RIGHTS AND LIABILITIES OF AN UNDISCLOSED PRINCIPAL by Shubhangi Singh@lexcliq

Under the Indian contract act the concept of undisclosed principal comes into the picture regarding the rights and obligation of an agent when an agent does not disclose the identity or the name or the existence of the principal. In such situation it becomes really important to understand the rights and liabilities of the principal and the agent.

If the principal is disclosed then the liabilities on the breach of the contract would fall on the shoulder of the principal. Every act of an agent would also make principal liable. But, when the principal is undisclosed, then the agent is the principal and a contracting party for the third party therefore, in such situations the agent would be held responsible for the breach of the contract.

An agent is a person who is employed to do any act for another, or who represents another person in dealings with third persons. The principal for whom such act is done, or who is so represented, is known as a principal”. Now, does this mean that a domestic helper who serves his master with his personal service is an agent or a person who aids another person in the fulfilment of his legal or contractual obligations is an agent?

An agent has a representative capacity to affect the legal relations of the principal with the third person. Basically, the principal authorises the agent to represent him / her for bringing the principal into a contractual relationship with a third person. In P. Krishna Bhatta v Mundila Ganapathi Bhatta, Justice Ramaswamy of Madras HC explained agency. He said an agent for the principal in dealings with third person. When a person is a representative of another person in business negotiations or in creation, modification or termination of contractual obligations between the principal and the third persons, then the mediating party would be called an agent.

RIGHTS AND LIABILITIES OF UNDISCLOSED PRINCIPAL

The rights and liabilities of a principal under contracts made by his agent depends upon whether-

· Agent disclosed the name and existence of the principal

· Agent disclosed the existence of the principal but the name is yet to be disclosed (Unnamed Principal)

· Agent did not disclose both, the name and existence of the principal

Where the principal is disclosed

In such situations, Section 226 of Contract Act would be applicable according to which the acts and contracts made by the agent would have the same legal consequences as if the principal did the acts and he entered into the contract with the third parties.

The Principal has all the rights to sue the contracting party for any breach and vice versa. For instance – ‘C’ pays a sum of Rs10,000 to the agent of ‘B’, where the agent is authorised to take the payment, C is discharged of any liability to the principal.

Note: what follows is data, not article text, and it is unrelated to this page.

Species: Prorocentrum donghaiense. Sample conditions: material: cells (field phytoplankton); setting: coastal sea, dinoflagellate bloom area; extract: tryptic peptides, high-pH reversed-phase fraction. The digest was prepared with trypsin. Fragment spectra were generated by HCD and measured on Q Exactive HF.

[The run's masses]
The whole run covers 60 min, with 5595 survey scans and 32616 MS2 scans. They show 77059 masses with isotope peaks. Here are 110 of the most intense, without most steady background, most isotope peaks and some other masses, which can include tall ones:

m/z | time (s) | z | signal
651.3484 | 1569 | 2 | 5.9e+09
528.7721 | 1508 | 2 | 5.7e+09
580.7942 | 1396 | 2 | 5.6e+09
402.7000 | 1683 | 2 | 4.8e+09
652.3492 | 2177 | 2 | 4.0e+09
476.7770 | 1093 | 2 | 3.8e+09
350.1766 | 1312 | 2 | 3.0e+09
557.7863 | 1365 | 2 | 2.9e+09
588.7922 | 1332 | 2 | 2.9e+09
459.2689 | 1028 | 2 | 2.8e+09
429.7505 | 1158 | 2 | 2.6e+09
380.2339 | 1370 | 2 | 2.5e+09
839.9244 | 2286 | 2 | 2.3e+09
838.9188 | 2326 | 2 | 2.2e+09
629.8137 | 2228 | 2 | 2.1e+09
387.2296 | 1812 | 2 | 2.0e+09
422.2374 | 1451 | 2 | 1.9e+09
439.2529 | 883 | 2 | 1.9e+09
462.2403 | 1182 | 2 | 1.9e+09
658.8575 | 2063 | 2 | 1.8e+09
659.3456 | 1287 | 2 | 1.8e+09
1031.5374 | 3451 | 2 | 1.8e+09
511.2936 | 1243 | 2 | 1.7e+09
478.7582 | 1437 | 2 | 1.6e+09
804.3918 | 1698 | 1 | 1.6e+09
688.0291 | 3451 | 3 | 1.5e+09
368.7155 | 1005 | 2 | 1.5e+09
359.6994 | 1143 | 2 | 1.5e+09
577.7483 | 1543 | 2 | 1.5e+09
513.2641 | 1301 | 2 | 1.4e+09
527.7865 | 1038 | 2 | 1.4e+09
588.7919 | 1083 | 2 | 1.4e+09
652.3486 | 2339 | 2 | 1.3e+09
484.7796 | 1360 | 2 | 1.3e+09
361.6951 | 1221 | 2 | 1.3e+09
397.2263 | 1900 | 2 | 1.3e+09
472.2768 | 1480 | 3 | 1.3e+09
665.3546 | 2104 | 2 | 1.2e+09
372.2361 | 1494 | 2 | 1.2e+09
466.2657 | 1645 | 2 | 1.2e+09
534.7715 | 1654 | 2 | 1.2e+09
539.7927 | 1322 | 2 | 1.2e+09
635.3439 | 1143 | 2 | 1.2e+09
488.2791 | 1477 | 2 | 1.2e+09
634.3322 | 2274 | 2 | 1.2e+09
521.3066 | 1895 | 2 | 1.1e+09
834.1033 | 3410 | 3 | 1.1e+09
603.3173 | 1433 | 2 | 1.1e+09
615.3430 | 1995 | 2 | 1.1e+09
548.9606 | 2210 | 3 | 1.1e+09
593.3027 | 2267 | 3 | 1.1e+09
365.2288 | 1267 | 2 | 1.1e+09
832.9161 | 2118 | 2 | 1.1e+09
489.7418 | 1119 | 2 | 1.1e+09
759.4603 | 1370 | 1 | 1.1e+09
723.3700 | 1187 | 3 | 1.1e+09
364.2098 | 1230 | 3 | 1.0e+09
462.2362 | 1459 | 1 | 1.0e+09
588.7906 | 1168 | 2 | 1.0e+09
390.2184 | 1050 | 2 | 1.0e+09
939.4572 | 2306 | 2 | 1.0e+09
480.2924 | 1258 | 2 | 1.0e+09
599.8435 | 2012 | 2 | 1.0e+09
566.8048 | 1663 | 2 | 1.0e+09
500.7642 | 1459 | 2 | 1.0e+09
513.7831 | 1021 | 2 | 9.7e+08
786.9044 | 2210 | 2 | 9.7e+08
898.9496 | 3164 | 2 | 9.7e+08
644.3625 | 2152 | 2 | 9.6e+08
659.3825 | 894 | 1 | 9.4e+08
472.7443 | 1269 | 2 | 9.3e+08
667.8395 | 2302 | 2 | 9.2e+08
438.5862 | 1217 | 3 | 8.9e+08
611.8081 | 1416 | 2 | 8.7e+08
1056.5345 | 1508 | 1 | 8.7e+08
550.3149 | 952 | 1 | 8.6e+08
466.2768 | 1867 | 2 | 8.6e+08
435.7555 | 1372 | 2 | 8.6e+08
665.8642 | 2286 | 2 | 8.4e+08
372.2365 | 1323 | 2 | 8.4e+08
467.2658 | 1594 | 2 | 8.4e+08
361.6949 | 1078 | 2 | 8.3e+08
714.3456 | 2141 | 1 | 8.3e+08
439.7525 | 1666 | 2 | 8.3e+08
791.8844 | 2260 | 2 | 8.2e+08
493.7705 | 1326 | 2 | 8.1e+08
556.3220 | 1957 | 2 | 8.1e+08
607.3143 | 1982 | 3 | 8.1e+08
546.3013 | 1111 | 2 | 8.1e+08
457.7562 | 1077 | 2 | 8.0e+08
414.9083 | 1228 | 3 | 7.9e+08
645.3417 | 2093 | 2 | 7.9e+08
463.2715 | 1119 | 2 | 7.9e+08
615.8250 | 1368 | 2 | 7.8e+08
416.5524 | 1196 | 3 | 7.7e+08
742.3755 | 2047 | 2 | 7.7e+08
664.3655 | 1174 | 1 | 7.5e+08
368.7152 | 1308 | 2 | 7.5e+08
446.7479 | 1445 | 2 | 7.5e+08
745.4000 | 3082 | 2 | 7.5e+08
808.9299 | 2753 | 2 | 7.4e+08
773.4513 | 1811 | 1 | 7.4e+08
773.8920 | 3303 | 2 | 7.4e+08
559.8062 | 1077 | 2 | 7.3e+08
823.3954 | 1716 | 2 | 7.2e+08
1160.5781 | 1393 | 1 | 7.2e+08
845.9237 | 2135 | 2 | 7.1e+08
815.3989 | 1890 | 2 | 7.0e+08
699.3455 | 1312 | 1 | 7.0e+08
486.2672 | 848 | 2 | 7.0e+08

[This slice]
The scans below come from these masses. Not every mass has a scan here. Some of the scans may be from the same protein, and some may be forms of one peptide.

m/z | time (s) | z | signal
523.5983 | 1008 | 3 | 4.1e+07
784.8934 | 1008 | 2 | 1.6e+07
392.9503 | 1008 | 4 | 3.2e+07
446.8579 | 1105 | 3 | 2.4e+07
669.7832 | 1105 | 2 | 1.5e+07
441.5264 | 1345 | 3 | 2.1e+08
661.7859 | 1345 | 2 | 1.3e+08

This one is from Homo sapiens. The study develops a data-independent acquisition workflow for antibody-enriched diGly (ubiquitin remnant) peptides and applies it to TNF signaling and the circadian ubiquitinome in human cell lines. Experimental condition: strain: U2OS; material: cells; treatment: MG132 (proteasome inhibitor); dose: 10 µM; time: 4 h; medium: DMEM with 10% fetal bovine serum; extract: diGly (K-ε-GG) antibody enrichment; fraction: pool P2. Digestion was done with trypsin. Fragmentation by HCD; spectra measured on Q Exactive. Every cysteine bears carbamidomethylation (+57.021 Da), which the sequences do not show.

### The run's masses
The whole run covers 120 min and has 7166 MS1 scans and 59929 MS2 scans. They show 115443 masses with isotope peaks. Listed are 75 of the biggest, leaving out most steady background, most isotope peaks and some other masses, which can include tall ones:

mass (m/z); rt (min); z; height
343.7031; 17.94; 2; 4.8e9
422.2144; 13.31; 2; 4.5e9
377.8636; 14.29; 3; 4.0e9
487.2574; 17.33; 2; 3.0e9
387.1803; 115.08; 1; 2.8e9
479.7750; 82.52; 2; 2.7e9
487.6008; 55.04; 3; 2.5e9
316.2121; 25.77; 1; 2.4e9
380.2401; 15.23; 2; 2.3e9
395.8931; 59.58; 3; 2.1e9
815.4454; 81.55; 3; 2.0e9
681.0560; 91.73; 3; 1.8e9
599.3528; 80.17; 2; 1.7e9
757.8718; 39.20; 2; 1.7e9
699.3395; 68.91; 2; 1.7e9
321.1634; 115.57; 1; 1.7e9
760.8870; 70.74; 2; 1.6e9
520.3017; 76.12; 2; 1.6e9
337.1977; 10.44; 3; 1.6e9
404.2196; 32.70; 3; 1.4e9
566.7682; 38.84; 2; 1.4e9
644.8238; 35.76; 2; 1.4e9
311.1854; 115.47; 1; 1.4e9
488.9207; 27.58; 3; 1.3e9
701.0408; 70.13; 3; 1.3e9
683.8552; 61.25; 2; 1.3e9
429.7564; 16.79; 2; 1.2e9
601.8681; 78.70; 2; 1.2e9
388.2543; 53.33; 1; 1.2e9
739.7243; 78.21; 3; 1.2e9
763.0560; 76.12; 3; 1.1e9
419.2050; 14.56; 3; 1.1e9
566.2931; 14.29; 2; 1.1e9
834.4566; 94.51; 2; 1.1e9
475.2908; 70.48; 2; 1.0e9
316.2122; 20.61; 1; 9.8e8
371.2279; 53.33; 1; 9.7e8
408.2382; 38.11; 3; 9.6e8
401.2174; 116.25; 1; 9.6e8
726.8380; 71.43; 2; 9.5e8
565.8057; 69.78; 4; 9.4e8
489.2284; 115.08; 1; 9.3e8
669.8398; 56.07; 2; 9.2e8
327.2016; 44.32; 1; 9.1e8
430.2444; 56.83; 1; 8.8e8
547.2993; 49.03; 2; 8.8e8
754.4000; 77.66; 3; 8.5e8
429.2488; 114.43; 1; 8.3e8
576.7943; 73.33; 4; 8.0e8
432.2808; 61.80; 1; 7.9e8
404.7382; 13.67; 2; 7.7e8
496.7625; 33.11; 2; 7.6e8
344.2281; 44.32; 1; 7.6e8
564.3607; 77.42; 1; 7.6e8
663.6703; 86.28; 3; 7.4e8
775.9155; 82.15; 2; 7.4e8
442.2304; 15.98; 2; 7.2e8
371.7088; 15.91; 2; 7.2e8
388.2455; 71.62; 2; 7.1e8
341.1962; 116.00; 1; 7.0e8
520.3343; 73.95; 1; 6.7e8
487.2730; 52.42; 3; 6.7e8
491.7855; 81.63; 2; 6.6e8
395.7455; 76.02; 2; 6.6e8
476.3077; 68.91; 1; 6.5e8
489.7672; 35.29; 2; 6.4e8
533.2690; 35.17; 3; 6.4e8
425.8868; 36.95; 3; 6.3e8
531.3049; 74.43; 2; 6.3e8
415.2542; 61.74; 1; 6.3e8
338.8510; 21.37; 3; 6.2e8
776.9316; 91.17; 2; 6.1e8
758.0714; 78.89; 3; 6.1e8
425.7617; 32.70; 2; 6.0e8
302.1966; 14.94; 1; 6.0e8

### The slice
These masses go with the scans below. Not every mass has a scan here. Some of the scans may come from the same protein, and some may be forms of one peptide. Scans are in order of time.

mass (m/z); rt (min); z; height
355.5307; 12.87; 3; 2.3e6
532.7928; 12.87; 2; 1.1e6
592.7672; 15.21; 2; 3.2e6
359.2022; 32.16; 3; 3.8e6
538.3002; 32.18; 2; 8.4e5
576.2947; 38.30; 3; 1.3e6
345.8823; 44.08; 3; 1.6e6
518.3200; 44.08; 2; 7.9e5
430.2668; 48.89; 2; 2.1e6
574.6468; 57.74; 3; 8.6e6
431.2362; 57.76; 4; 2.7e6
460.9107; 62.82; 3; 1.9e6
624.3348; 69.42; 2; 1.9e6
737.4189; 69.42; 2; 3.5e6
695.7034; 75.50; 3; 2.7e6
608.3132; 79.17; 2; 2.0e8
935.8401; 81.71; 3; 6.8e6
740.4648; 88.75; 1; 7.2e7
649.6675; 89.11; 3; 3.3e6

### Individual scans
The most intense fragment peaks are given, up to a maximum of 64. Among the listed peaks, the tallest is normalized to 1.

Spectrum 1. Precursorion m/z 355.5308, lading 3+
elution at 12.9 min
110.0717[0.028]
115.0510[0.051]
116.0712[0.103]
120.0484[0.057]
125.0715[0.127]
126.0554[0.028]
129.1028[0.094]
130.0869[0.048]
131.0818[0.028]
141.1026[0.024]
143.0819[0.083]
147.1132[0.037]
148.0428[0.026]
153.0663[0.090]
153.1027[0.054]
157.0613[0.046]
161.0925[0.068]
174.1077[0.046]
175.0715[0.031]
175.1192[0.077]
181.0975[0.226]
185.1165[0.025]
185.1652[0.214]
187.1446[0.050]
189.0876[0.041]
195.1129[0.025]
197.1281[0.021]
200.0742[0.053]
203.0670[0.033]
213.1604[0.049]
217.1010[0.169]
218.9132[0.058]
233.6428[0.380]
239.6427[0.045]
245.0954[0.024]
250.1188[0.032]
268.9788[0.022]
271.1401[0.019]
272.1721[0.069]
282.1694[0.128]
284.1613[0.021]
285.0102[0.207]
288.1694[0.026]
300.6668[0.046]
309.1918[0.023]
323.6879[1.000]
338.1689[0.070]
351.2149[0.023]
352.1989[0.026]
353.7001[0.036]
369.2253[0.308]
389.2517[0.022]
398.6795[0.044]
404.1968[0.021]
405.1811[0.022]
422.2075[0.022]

The duty of agent is to enter into the contract on behalf of the principal, therefore he can neither be sued nor can sue the third party for the breach of the contract.

Unnamed Principal

Here the agent discloses the representative character of the principal but does not disclose the identity or the name of the principal. The contract will be exclusively of the principal, until and unless the agent shows in a form of signature that he/ she personally intend to be liable on the breach of the contract. Even if the against entered into a contract as a broker, but does not disclose who the principal is, agent would still not be personally liable.

Undisclosed Principal

An undisclosed principal is a person who uses an agent to enter into a contract with the third party. Therefore, It seems to the third party that the agent is acting on its own. In other words, the agent neither discloses the representative character nor the existence of the principal. The agent is bound by the contract as he entered in the contract with his name. Therefore, the agent has the right to sue the third party, and the third party can sue the agent. According, to the third-party agent is the principal as the third party does not have any information about the actual principal.

But it does not mean that the principal cannot interfere in the contract. The too has the right to intrude and assert his / her position as an undisclosed party to the contract. Here, the undisclosed principal cannot be held liable

PROVISIONS FOR UNDISCLOSED PRINCIPAL UNDER THE INDIAN LAWS.

Section 231 and 232 of Indian contract act gives us a clue about the rights and liabilities of the undisclosed principal and the contracting party. rights of undisclosed principal to interfere in the contract and to sue the third party is subjected to the qualifications play under section 231 and 232.

Section 231 says If an agent makes a contract with a person who neither knows, nor has reason to suspect, that he is an agent, his principal may require the performance of the contract; but

the other contracting party has, as against the principal, the same rights as he would have had as against the agent if the agent had been principal.” If the principal discloses himself before the contract is completed, the other contracting party may refuse to fulfil the contract, if he can show that, if he had known who was the principal in the contract, or if he had known that the agent was not a principal, he would not have entered into the contract.

Section 232 says Where one man makes a contract with another, neither knowing nor having reasonable ground to suspect that the other is an agent, the principal, if he requires the performance of the contract, can only obtain such performance subject to the right and obligations subsisting between the agent and the other party to the contract.

QUESTIONS

1. Can an undisclosed principal intervene against the express terms of the contract which were entered by the agent with the third party?

An undisclosed principal is not allowed to interfere in any contract if some express or implied provision of the contract does not allow the principal to do so for instance in Humble v Hunter, an agent describe himself in the contract as an owner, proprietor. Such terms of the contract show an intention of the agent to make a personal contract with the contracting party. Consequently, the undisclosed principal was precluded from interfering in the contract.